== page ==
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We're putting up a large sundial, which already has a suitable latin motto, but given COVID, under the date would like to add a small submotto with the phase "in the year of the plague".

Having learnt latin as a child I believe the closest translation is "In anno plaga" (with the modern word plague, derived from "plaga" meaning "affliction" or "wound"), but is there a better translation?

I'd like to be sure before committing to an engraving!

Thanks in advance.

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    If you wanted to keep the parallelism with "in the year of our lord," you don't need the in. – cmw Jun 14 at 12:55
  • Of course you are correct. Including the answer below, I think I will go with "Anno pestilentiae" – colintd Jun 14 at 14:31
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    it's a good answer. Pestis could also work, or contagionis, but you can't go wrong with pestilentiae. Feel free to mark the answer "accepted" if that's what you went with. – cmw Jun 14 at 14:47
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    Having reconsidered, I think I'll go with "Anno Pestis". Thanks. – colintd Jun 14 at 14:49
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That's almost right, except it should be in the genitive: In anno plagae.

However, as cmw pointed out, the preposition in is optional. Besides that, the word plaga is very general and can refer to a number of different types of affliction.

A more specific word would be pestilentia, which means:

an infectious disease, plague, pest, pestilence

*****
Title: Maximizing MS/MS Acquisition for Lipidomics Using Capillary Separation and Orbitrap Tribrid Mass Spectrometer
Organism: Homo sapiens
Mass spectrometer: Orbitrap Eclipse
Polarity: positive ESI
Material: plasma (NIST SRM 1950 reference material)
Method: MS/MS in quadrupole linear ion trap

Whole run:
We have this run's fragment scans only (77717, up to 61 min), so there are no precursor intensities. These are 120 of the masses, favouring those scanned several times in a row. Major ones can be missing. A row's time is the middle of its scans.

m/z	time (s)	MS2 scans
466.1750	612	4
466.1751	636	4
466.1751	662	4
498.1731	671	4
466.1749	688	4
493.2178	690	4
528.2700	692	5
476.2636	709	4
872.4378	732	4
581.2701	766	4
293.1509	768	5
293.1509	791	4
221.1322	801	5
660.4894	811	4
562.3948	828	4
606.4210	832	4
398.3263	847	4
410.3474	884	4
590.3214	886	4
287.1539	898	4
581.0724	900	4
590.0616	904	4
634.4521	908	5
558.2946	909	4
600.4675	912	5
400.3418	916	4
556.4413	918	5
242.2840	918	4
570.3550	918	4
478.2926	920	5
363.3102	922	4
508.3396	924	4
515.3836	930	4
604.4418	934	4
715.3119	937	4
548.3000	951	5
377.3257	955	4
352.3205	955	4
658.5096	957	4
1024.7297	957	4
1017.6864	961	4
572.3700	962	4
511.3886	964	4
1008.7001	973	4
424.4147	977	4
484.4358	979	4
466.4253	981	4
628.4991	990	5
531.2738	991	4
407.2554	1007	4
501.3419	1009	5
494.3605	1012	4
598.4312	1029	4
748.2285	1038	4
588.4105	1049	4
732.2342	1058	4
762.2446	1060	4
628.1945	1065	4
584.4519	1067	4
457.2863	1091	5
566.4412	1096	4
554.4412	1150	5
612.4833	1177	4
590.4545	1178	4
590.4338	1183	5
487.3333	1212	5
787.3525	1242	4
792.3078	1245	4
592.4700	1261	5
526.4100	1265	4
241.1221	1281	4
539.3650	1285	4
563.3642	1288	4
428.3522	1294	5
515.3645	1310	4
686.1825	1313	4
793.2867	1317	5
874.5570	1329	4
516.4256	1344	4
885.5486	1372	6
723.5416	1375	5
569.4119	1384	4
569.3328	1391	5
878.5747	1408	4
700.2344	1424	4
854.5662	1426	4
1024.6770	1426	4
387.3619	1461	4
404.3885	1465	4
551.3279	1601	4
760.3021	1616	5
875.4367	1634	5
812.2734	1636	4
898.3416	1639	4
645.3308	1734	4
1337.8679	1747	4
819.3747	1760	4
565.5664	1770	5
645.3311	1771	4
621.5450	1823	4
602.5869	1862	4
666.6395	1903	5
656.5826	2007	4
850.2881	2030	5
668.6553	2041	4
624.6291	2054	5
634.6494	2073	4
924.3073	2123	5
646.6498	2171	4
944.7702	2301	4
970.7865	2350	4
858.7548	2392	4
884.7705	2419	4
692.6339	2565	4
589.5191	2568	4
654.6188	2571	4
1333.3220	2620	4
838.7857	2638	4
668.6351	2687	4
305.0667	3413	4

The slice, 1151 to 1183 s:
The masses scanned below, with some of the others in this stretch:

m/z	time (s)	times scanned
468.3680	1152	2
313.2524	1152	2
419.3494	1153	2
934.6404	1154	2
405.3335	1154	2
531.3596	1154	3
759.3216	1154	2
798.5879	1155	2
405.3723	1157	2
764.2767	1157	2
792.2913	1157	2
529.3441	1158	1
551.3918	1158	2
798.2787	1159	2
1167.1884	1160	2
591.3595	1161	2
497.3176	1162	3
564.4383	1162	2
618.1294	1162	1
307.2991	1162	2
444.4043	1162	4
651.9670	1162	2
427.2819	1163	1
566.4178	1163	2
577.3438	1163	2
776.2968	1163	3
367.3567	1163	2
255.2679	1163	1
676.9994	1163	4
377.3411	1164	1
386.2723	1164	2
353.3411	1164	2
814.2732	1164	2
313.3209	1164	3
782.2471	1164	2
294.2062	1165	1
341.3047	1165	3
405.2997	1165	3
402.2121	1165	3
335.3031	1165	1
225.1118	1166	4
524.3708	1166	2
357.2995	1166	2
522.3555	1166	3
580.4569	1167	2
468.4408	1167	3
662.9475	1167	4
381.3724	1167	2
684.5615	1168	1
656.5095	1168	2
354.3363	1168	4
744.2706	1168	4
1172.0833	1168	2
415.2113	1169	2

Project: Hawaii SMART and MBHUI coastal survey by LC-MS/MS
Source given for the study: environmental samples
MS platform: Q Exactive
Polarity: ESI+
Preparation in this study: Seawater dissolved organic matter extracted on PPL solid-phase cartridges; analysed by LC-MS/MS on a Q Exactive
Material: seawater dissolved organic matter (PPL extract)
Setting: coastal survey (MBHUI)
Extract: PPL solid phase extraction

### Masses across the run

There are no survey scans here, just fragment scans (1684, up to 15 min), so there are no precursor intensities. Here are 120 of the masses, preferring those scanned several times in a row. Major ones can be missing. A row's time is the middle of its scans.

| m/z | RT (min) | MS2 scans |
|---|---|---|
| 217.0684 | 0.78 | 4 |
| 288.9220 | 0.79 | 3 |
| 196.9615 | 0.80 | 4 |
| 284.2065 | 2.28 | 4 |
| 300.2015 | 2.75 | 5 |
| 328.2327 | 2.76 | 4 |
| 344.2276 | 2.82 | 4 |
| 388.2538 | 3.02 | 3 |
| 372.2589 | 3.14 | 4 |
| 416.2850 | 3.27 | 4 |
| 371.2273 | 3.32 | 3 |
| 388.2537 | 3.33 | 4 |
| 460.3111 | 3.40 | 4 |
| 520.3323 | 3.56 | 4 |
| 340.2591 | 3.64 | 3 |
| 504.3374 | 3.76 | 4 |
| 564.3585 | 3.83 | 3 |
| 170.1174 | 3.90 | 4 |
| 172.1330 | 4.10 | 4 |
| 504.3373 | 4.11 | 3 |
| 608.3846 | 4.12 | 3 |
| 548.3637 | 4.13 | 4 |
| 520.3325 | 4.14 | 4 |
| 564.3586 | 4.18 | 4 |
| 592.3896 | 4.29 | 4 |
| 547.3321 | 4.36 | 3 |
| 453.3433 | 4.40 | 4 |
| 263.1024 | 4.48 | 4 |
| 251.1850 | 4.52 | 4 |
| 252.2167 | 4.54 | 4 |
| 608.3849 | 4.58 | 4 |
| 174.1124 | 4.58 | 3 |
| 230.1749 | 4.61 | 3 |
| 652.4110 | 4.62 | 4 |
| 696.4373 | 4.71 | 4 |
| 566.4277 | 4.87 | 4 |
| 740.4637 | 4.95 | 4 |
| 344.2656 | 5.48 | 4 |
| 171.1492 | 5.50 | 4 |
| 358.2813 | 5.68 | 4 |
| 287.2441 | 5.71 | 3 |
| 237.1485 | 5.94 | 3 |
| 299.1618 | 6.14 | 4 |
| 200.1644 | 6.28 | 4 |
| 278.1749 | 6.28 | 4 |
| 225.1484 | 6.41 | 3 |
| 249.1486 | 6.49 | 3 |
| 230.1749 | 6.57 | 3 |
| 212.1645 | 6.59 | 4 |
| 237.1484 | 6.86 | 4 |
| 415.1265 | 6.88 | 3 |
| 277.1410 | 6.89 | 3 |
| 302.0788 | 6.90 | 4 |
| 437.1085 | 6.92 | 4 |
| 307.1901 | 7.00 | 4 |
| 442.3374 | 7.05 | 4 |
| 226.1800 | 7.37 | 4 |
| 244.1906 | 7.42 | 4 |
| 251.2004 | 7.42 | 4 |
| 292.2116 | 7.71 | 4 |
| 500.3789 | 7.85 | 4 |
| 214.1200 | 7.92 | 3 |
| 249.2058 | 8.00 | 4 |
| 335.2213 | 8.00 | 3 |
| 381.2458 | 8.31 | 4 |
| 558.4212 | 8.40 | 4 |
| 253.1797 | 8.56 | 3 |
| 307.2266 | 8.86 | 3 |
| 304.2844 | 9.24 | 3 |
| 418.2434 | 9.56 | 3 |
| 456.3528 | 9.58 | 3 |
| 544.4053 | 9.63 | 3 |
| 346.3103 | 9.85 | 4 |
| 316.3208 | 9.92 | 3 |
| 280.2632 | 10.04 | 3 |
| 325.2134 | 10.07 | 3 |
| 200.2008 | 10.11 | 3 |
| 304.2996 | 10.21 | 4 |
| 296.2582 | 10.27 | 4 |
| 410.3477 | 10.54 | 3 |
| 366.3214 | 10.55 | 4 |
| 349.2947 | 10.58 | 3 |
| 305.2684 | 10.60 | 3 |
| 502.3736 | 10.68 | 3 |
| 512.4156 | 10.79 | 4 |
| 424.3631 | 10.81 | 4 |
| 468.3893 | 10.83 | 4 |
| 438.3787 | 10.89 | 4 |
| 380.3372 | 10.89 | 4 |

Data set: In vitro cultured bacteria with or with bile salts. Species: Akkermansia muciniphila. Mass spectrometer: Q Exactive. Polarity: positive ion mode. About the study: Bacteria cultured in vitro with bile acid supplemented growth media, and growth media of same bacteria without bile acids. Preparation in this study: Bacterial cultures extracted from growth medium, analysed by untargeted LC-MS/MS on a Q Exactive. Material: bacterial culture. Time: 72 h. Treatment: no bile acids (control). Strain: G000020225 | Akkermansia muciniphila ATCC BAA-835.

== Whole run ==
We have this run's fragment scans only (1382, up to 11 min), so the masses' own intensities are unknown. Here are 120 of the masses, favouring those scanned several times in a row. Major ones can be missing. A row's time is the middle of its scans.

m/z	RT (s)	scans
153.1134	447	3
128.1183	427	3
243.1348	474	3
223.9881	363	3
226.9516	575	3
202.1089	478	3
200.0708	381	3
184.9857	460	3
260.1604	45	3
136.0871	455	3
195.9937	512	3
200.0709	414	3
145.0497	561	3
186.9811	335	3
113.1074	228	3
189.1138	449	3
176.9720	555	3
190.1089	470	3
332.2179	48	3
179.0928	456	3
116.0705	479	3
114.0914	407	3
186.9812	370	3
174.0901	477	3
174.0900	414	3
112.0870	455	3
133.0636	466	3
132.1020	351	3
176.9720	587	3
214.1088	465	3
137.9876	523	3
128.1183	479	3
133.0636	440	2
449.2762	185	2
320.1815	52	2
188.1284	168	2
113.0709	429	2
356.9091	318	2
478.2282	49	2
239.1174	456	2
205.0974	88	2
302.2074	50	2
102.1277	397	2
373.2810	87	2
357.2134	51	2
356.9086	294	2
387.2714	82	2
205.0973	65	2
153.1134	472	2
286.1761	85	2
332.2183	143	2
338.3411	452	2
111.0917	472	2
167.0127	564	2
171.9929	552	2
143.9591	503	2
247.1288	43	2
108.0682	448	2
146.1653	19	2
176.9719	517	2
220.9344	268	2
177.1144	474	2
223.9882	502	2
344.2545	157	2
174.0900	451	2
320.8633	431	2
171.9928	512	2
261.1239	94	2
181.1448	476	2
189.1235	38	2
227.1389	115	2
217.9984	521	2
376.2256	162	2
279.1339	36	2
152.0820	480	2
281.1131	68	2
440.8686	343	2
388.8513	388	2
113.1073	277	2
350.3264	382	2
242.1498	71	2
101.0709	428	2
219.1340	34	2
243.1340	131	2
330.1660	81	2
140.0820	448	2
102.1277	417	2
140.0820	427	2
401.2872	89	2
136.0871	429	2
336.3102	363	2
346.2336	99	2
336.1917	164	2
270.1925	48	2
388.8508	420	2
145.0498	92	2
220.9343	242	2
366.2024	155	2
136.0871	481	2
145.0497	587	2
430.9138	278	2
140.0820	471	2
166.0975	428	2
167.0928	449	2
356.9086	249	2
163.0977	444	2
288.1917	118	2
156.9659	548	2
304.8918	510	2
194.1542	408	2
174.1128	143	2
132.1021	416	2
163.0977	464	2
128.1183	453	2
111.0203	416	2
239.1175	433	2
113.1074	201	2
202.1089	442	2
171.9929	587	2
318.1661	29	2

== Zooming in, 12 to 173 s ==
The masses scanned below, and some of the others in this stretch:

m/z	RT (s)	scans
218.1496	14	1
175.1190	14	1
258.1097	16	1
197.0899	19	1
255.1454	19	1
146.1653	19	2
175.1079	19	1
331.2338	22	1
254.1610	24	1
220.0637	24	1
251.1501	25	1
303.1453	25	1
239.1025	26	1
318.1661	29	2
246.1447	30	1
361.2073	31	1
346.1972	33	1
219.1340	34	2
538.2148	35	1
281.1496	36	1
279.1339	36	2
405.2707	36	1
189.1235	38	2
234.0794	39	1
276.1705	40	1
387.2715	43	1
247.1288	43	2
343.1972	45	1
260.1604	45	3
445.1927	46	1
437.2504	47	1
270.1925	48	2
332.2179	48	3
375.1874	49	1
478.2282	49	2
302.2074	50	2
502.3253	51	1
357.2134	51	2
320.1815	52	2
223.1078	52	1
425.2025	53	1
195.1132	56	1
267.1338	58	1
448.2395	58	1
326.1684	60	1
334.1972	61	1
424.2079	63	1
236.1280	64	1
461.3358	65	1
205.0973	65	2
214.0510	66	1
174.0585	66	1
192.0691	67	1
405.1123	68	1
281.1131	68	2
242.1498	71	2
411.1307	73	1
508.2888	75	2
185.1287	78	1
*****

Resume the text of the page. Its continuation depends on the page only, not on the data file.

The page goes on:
It also has to be in the genitive (with the ending -ae):

Anno pestilentiae

Perhaps even better is the more poetic word pestis which has basically the same meaning:

Anno pestis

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    Forgetting I should use the genitive would have led to a sharp rebuke from my latin teacher! Thanks also for pestis - that was what I was reaching for, and I should have remembered based on Bubonic plague being called "Yersinia pestis". I will go with "Anno Pestis" – colintd Jun 14 at 14:49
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    @colintd - You're welcome! – Expedito Bipes Jun 14 at 14:51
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If your sundial were in the U.S., the proper inscription would be "Anno Pestium" (using genitive plural instead of genitive singular).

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    Welcome to the site! Can you edit your answer to elaborate what the difference is and why you think this would be a better choice? This proposal looks good but could be made stronger with an explanation. – Joonas Ilmavirta Jun 15 at 3:41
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    @JoonasIlmavirta I think it was intended as a joke. It was supposed to be Genitive plural (with the implication that the US suffered from more than one plague that year). Grammatically, though, I think it should have been anno pestum The Latin Dictionary – Jonathan Willcock Jun 15 at 6:17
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    @JonathanWillcock I thought something like that, and elaboration would clarify the message. Given that the asker does not seem to know much Latin, it would help to explicitly mention that this is the plural genitive. // That looks like an automatically generated declension table and I actually think it's wrong. For nouns with nominative and genitive looking alike the plural genitive tends to be -ium, and a corpus search shows hits for pestium but none for pestum. – Joonas Ilmavirta Jun 15 at 8:05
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    Nouns in -is, -is usually have -ium. The only exceptions I am aware of are iuvenis and canis. I nowadays recommend Wiktionary when in doubt about declension, it has tables for every noun and in my experience is very reliable. – Sebastian Koppehel Jun 15 at 16:13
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    Iocus mehercule iste diversas in partes legi potest... – Sebastian Koppehel Jun 15 at 16:14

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